“We’ve got to work out, amongst all of our relationships, how we navigate our contradictions. Each of us has to play our part in creating the right kind of environment, to meet the goals that we have set out today – growth, inclusivity, jobs, better education,” said South African finance minister Pravin Gordhan.
“There’s no friction-less society anywhere in the world. You’re going to have contradictions, you’re going to have friction. The question is how do you manage them and how do leaders draw out the relationship between the medium term and the immediate.”
At the release of the Goldman Sachs report titled ‘Two decades of freedom: What South Africa is doing with it, and what now needs to be done’, Gordhan addressed the issue around the dynamics between labour, government and business.
“An employment situation is between employer and employee. We’ll come back to the politics of that relationship but that’s the primary relationship. The labour relations environment that was created very early on in the South African dispensation post-1994 was to make sure that we had a modern framework within which labour relations could be conducted,” he said.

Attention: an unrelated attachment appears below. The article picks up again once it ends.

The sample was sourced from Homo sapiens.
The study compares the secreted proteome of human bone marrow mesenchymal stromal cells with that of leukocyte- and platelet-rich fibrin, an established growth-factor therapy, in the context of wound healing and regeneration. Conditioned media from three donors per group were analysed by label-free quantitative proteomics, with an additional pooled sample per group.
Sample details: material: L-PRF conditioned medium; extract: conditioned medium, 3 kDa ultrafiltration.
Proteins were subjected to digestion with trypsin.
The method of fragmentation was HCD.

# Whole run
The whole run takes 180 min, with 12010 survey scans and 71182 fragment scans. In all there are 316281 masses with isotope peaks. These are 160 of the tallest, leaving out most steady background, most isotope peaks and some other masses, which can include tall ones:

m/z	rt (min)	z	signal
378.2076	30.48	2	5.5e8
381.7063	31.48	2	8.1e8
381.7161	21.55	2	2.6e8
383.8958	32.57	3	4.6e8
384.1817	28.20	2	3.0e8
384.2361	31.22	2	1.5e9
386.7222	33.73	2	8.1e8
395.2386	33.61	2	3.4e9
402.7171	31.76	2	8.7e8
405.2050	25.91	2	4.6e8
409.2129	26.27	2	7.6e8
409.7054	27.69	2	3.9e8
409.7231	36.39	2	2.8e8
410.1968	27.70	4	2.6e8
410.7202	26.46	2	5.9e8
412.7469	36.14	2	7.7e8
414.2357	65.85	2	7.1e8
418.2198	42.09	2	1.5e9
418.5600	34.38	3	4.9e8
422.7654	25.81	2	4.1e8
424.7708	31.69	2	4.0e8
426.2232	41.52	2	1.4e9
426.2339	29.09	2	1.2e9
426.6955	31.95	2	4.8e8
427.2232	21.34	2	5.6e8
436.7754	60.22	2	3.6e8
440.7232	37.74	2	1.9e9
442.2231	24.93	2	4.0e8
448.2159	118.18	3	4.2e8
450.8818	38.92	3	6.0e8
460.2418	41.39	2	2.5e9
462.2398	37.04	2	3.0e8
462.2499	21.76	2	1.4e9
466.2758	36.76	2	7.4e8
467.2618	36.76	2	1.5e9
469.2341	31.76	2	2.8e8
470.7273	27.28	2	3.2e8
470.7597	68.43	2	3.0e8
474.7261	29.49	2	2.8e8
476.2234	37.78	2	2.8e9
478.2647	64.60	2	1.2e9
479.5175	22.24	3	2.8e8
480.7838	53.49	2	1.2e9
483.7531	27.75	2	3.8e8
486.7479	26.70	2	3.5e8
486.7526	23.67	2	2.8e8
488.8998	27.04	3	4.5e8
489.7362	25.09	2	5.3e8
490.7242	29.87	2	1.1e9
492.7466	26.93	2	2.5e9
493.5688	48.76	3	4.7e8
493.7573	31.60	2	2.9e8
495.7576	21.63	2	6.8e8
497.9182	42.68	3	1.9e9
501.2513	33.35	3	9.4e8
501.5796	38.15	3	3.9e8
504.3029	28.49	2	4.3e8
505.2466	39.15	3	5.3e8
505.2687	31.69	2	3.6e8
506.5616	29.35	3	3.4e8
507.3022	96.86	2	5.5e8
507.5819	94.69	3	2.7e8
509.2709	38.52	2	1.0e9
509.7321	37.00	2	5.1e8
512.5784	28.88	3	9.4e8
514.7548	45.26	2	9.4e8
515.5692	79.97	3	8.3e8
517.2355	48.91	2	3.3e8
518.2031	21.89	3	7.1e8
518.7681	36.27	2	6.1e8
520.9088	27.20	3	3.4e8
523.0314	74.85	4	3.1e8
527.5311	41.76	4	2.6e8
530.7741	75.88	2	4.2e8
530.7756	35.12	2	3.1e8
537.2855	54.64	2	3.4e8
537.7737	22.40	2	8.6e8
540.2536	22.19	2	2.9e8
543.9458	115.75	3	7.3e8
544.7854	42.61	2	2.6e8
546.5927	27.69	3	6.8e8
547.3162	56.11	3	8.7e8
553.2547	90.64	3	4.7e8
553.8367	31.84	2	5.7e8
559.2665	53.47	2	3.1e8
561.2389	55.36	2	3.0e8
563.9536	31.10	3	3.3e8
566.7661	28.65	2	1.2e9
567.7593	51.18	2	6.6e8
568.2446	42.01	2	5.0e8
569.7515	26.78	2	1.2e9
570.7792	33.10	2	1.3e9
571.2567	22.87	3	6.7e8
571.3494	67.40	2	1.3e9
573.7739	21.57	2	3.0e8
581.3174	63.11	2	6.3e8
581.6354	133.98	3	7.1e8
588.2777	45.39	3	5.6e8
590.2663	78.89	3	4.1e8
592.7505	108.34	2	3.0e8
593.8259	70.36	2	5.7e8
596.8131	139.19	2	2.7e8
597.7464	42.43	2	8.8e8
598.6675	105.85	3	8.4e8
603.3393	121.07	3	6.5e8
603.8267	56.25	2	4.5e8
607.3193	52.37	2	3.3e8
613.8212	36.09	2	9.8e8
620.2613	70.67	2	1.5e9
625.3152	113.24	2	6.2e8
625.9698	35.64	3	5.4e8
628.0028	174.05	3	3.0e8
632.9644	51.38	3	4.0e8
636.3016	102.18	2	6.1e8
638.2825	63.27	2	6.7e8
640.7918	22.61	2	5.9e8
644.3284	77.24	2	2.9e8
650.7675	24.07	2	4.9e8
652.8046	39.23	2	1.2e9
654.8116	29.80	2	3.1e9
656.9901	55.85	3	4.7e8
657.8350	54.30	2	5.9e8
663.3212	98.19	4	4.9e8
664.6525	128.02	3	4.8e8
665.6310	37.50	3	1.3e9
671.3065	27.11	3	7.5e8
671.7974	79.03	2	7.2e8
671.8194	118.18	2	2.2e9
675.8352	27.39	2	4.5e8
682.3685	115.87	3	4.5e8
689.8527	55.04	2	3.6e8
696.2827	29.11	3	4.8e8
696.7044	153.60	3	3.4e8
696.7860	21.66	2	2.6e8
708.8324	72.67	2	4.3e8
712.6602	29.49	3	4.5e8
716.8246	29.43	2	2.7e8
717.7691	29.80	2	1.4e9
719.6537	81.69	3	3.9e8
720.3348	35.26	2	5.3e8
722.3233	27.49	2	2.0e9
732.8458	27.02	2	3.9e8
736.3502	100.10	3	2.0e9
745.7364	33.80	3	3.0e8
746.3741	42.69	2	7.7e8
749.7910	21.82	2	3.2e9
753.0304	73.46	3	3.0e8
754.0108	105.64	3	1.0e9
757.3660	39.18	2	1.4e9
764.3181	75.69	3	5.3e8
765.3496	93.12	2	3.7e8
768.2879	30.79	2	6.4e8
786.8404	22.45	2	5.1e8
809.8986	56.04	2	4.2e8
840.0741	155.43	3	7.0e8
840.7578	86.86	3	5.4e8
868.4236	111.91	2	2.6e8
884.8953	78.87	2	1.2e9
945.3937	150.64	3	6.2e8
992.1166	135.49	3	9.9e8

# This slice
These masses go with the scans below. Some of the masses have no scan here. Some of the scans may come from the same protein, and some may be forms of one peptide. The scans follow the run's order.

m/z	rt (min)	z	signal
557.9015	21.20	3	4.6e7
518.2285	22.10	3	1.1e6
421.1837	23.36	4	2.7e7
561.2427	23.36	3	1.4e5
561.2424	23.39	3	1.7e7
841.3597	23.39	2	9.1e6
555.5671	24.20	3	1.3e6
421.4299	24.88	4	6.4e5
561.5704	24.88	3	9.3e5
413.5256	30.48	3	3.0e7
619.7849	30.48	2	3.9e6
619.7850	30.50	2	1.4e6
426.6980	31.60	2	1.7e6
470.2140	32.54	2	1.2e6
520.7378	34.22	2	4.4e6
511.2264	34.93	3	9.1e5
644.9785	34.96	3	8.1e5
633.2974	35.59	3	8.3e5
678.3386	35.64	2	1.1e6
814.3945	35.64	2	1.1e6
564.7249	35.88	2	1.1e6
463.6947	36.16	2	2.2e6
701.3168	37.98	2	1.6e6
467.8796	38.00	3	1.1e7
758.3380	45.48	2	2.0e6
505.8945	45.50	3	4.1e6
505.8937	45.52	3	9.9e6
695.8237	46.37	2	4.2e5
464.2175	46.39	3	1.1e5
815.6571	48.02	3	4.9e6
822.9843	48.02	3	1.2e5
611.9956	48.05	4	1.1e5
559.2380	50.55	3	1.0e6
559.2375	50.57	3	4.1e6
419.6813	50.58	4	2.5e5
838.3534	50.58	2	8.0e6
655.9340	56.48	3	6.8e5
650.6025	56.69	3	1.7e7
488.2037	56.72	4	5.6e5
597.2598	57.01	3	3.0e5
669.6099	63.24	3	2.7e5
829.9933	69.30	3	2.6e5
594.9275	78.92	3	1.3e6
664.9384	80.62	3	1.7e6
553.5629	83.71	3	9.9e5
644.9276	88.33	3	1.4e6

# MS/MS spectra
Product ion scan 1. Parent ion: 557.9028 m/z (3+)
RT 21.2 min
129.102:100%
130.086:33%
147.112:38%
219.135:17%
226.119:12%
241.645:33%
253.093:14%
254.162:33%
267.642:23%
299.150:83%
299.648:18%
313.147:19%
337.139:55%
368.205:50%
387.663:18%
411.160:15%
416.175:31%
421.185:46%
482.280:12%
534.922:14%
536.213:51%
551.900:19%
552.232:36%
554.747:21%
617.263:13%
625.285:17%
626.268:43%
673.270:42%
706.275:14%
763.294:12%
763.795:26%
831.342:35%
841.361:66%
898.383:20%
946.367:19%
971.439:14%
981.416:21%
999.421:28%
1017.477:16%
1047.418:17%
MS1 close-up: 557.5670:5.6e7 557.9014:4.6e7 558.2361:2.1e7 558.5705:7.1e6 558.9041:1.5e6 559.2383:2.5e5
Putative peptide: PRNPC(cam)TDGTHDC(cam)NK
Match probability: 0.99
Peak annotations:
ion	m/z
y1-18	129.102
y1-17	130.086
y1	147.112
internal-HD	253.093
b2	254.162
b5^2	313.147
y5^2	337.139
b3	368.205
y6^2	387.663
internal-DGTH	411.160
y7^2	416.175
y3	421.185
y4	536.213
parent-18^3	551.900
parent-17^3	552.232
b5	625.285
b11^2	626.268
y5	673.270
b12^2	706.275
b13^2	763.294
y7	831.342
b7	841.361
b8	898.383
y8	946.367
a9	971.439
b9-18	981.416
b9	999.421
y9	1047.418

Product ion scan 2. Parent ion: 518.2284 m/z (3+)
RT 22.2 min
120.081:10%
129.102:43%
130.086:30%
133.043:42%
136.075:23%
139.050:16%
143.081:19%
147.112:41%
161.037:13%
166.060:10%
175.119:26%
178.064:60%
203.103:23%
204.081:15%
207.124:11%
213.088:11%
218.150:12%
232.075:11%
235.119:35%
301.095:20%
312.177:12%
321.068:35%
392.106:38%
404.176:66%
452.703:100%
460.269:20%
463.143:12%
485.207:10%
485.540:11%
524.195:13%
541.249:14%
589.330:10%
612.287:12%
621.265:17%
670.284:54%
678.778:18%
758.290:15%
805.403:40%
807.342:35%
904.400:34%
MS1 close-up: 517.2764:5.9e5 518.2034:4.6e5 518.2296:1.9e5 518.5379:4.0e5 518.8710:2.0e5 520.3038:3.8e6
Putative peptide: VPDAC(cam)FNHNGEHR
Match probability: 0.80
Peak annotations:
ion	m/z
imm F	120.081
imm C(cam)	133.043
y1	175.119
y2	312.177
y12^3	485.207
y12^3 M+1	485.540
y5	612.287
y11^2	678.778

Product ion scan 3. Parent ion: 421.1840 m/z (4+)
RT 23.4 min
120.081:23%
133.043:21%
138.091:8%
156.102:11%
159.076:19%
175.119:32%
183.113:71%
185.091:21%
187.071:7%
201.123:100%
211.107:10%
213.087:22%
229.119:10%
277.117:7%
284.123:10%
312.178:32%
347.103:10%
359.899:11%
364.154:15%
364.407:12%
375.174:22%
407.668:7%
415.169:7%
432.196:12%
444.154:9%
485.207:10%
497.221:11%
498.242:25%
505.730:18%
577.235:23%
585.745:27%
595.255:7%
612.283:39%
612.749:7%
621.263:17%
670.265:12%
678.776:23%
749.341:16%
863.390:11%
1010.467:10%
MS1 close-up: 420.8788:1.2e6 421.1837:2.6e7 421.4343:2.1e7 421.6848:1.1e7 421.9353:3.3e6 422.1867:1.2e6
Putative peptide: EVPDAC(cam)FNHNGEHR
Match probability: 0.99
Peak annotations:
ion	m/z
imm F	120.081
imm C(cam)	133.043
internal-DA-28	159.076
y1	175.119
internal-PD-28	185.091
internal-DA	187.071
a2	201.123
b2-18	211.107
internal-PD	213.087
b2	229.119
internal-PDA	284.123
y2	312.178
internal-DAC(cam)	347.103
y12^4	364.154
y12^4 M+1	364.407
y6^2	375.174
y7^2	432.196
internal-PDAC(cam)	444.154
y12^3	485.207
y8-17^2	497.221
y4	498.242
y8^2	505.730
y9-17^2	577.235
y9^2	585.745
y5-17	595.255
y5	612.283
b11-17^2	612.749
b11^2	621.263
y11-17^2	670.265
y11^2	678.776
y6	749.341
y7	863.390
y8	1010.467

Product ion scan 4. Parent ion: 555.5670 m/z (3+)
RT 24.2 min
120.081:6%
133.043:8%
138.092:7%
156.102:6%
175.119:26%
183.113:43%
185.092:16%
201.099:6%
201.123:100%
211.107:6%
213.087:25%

“It’s the recent events over the past year or so that have shown that some elements of that labour relations framework need to be reviewed, in order to accommodate new developments or to be extended to areas where it wasn’t extended in the past.”
He added that the situation between South Africa’s economic participants has to be seen as a relationship, not an affair.
“There’s nothing illicit about it. It’s a relationship that you have in many parts of the world between political parties and labour unions. You see it in Britain, you see it elsewhere in the world. Even American politicians, who are supposed to be new or liberal capitalists, go to unions for their votes, and ensure that they bring them on board,” said Gordhan.
“We should be careful not to demonise this relationship which is part of our national discourse as well.”